Mmmm…doughnuts. Seriously, who doesn’t love ’em?
For me, there’s actually a close association between doughnuts and golf: early weekend spring and fall mornings spent driving 90 minutes away to tee it up in a junior golf tournament somewhere around New England, often with a quick stop at a local doughnut shop on the way. (Dunkin’ is a good backup, but the local doughnut spots in the northeast are the best – the dingier the floor, the better) Many’s the opening tee shot I’ve hit with crumbs still on my lips.
As for the type of doughnuts that appear as greens on golf courses like TPC San Antonio’s Oaks Course…not so much affection.
The concept of a bunker in the middle of the green does have roots in one of the greatest classic courses west of the Mississippi, but latter-day copies do not live up to George Thomas’ original: the par-3 6th at Riviera Country Club in Los Angeles.
Five bunkers guard the green of the par-3 16th at TPC San Antonio-Oaks, the annual host of the Valero Texas Open: three diagonally across the front-left, one on the right that pinches the front portion into a corner and one smack-dab in the middle of the triangular putting surface. The rear wings of the green sit higher than the front.
So, what is Greg Norman and Sergio Garcia’s doughnut green missing?
In a word: contour.
The 6th at Riviera may have inspired the latter-day doughnut greens, but the modern versions tend to forsake the clever undulations that make the original functional. In almost all cases, a player who finds his or her ball on the green but stymied by the hole’s small central pot bunker can use any of several banking slopes to direct a putt to the section of the green where the cup is cut. This practically negates the possibility of a player hitting a wedge shot from the green surface, creating a potential maintenance headache.
Conversely, it is relatively common to see players pitch from the 16th green at TPC San Antonio, because even while the green has some slopes, they do not encourage the sort of imaginative putting that no. 6 at Riviera does. And since TPC San Antonio is a resort-golf facility, you can be sure that the green sees its share of divots from overzealous amateur golfers attempting pitch shots from opposite ends of the surface. Far from ideal from a maintenance perspective.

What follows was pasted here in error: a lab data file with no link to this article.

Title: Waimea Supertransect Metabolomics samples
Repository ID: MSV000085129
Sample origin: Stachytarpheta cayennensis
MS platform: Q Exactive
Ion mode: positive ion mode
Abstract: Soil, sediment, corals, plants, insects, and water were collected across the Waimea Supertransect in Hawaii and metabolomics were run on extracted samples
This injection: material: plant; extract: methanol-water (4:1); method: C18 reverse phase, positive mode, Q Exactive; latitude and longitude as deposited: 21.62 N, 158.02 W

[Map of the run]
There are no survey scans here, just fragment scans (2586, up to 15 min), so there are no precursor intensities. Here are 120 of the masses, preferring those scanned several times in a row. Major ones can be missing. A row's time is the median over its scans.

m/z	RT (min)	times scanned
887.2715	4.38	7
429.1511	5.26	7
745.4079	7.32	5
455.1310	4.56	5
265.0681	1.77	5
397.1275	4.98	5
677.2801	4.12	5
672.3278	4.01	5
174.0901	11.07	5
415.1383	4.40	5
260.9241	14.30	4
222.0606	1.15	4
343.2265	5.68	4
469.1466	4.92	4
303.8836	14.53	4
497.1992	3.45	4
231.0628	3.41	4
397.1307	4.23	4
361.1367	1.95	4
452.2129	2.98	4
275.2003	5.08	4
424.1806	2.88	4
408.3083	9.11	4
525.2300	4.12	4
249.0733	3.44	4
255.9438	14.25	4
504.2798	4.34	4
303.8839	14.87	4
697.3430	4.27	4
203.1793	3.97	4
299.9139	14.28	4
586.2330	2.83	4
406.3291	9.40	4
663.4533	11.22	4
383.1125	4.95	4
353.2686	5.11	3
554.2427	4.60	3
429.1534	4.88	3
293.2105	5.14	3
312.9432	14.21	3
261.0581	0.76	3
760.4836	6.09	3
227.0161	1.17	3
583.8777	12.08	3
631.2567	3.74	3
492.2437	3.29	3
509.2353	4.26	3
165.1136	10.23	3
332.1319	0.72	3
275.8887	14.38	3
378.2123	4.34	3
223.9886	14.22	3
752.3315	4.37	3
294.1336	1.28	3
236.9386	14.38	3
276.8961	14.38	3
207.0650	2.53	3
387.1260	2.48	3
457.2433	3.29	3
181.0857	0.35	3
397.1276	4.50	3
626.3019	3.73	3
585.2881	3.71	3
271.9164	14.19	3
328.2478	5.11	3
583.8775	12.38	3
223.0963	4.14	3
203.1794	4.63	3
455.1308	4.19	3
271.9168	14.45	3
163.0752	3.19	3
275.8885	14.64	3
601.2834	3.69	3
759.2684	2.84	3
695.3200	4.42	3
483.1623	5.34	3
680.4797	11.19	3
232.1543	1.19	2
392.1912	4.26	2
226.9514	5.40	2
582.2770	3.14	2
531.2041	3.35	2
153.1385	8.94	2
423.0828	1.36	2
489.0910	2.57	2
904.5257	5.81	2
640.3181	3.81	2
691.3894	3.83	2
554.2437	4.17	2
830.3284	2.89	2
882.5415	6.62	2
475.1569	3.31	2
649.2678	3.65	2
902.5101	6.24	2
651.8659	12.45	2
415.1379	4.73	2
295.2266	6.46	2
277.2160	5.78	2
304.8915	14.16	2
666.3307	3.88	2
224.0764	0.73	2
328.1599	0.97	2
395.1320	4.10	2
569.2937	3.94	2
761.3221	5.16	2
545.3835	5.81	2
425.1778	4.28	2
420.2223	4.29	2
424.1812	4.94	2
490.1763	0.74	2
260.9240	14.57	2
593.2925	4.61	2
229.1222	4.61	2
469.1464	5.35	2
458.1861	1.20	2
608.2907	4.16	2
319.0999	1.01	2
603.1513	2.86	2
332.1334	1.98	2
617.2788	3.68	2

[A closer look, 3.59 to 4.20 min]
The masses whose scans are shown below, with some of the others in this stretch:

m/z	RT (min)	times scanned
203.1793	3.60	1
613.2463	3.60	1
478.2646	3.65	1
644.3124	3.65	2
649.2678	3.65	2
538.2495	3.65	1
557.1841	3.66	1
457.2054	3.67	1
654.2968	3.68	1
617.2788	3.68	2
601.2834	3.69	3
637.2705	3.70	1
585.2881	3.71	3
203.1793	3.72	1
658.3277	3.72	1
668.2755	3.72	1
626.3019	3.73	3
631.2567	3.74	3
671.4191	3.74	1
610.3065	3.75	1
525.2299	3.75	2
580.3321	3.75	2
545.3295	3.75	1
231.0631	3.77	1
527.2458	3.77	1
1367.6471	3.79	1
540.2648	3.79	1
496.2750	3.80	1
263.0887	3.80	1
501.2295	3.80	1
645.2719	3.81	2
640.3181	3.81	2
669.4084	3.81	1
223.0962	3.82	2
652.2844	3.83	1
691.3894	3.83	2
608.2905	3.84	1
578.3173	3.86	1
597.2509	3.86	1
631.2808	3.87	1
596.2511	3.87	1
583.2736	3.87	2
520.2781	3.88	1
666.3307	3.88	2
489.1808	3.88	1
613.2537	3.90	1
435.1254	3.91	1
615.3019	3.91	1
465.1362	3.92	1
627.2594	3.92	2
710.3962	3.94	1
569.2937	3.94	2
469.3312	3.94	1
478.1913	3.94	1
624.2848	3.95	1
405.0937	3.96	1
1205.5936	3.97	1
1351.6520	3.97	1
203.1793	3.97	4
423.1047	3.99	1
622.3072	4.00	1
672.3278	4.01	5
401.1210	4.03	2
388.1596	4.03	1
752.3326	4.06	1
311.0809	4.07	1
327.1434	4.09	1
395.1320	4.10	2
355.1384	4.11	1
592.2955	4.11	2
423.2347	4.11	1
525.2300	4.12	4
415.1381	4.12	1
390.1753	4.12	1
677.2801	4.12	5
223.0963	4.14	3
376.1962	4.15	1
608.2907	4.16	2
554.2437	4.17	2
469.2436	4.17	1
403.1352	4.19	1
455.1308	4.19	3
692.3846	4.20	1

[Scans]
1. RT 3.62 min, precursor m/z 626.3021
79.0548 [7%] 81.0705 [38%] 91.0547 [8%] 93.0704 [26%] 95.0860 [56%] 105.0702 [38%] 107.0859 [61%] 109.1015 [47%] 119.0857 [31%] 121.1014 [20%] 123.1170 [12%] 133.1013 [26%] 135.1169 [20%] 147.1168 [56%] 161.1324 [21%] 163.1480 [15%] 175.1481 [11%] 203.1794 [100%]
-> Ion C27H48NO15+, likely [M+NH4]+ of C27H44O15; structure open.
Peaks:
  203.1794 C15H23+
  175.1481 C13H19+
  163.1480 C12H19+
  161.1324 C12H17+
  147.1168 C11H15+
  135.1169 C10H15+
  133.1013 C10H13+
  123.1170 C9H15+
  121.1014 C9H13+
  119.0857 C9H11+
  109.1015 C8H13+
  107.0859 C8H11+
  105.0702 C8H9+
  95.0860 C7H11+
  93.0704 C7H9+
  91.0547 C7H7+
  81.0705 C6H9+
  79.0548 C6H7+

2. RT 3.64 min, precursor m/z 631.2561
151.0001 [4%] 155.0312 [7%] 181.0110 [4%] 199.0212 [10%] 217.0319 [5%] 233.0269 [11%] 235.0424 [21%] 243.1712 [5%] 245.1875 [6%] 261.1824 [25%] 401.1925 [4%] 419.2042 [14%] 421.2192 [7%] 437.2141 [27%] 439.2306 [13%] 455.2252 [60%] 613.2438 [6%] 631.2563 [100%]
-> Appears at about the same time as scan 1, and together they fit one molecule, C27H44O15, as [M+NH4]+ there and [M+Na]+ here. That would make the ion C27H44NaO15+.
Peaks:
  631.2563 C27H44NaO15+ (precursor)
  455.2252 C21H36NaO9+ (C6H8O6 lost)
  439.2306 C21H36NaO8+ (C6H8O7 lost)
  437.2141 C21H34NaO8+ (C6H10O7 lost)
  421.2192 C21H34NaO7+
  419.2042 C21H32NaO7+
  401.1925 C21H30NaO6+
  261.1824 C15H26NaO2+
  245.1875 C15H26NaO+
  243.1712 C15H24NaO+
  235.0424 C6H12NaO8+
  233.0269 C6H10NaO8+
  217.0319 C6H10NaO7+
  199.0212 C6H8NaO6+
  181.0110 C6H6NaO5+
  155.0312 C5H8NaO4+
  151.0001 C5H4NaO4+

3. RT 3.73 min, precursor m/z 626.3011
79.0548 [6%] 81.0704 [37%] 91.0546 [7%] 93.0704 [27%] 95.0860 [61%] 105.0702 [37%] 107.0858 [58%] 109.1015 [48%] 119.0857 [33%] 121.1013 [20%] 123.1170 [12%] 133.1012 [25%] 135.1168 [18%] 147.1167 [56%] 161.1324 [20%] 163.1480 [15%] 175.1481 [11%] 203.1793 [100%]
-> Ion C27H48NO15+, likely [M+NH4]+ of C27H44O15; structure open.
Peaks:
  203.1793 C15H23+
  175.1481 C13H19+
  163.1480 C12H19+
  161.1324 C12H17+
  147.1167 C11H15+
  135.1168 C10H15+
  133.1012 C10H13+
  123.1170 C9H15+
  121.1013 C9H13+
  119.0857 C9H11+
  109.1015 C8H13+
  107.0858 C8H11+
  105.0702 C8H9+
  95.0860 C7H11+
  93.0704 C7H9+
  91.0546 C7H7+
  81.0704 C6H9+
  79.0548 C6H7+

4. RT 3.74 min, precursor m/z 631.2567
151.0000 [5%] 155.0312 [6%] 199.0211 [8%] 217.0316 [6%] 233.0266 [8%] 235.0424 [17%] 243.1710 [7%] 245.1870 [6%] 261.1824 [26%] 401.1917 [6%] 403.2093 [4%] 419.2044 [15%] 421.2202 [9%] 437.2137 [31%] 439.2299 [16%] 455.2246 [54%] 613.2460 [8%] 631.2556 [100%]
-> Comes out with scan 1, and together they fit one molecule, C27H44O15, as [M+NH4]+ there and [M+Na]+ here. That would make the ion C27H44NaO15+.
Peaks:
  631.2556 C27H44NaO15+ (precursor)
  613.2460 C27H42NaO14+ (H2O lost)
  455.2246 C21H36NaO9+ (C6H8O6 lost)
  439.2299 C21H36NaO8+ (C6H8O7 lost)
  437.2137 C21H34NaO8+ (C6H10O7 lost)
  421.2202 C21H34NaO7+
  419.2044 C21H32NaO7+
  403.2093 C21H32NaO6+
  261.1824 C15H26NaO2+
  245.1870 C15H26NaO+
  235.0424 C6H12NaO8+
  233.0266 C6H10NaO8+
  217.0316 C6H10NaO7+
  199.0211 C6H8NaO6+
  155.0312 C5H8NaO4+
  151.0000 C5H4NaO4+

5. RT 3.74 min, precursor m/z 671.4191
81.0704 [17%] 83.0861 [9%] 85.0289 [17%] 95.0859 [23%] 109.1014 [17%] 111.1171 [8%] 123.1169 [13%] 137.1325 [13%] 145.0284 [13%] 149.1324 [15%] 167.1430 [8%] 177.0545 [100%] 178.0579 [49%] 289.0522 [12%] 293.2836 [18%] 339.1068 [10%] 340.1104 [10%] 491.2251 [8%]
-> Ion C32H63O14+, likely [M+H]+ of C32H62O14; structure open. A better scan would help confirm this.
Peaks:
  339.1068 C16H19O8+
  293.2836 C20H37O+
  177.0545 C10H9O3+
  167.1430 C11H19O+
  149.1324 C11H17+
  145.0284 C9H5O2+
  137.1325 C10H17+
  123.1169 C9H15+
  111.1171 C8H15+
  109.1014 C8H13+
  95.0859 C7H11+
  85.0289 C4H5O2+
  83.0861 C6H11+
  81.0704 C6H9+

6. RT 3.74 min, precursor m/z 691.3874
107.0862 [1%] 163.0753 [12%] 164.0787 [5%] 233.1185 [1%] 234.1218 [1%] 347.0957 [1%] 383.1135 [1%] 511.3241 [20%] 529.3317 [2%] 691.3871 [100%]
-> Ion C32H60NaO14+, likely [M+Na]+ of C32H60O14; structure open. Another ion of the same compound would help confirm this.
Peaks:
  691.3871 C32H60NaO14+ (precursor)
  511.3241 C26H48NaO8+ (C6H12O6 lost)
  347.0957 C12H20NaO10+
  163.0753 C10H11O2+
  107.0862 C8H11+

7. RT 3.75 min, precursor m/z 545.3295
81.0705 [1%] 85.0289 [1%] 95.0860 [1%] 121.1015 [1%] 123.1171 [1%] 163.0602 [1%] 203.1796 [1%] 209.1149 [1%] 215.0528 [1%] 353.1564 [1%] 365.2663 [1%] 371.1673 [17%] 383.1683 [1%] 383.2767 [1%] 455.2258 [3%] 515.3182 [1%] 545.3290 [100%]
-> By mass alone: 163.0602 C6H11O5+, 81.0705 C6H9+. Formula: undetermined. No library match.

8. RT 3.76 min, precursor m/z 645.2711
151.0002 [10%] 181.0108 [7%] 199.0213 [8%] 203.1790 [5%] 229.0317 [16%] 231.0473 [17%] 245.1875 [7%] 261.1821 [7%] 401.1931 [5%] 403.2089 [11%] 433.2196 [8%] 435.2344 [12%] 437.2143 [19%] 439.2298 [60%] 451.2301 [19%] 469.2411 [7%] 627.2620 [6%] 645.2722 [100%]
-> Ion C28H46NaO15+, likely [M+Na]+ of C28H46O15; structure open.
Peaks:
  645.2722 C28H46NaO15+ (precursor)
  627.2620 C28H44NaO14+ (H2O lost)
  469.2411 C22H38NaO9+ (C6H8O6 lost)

I have encountered these holes on occasion in the wild, and my reactions to them are mixed. Last year, I (unsuccessfully) tried to qualify for the U.S. Mid-Amateur at Shadow Ridge Country Club in Omaha, Neb. The course’s bunkering was renovated by the very talented firm of Jackson-Kahn a few years ago, and to their credit, they managed to add intrigue to an otherwise fairly forgettable suburban layout routed through McMansions.
The downhill par-3 13th plays over a pond to a doughnut green that has some nice subtle features, with two large flanking bunkers providing some nice contrast to the central one. Ultimately it’s a fun hole to look at, but I think a little more contour on the green and a smaller expanse of fringe surrounding the middle bunker would help it function better. I can imagine members and guests taking divots out of the front-right part of the green in pursuit of a rear-left hole location.
Banyan Cay Resort is a Jack Nicklaus redo of the former President Country Club in West Palm Beach, Fla. Its par-4 12th green sports a bunker in the middle of it. I played it shortly after it reopened, and, while I appreciate the rest of the course’s restrained bunkering – much of it with stacked artificial sod faces – I thought the pot in the middle of the 12th green was a feature too bold for that hole.
Rather than tying in with the green, it more or less turns one already small putting surface into two tiny ones. That said, it did provide some novelty in the form of a fun Instagram moment courtesy of my caddie. Of course, what the camera doesn’t show was me chunking my first shot from that bunker…
There used to be one in the middle of the Norman’s par-3 12th green at Trump International Golf Links Ireland (aka. Doonbeg), but the resort hired Martin Hawtree to remove it and retool the links after a damaging winter storm in 2014. There is another one on the bonus par-3 19th hole that wraps up the round at Forest Dunes’ original Tom Weiskopf design in northern Michigan. It makes the 117-yard wedge shot more intimidating than it should be.
I believe the cheekiness and riskiness of doughnut greens pairs better with the casual, anything-goes vibe of short courses. One clever use of this feature that I have seen is at Mountain Shadows, an adventurous par-3 course at the center of a midcentury-modern resort in Paradise Valley, Ariz. There, architect Forrest Richardson placed a bunker at the junction of a large double-green shared by the 13th and 14th holes, in effect using the hazard to handle an awkward spot in the routing. In this case, the bunker is mainly a greenside one, with a twist. This application makes more sense to me because it is integrated within a massive expanse of green that might otherwise look too big for its environs.
Andy Staples plopped a bunker in the center of the 9th green at The Staple at PGA National Resort; in the context of the wild putting surfaces there, it makes total sense.
While I’m not ready to completely dismiss the concept of doughnut greens, outside of my desire to see the original at Riviera, I’m not entirely sold on their status as much more than a novelty feature, though I’m willing to give them more leeway when they appear on short courses.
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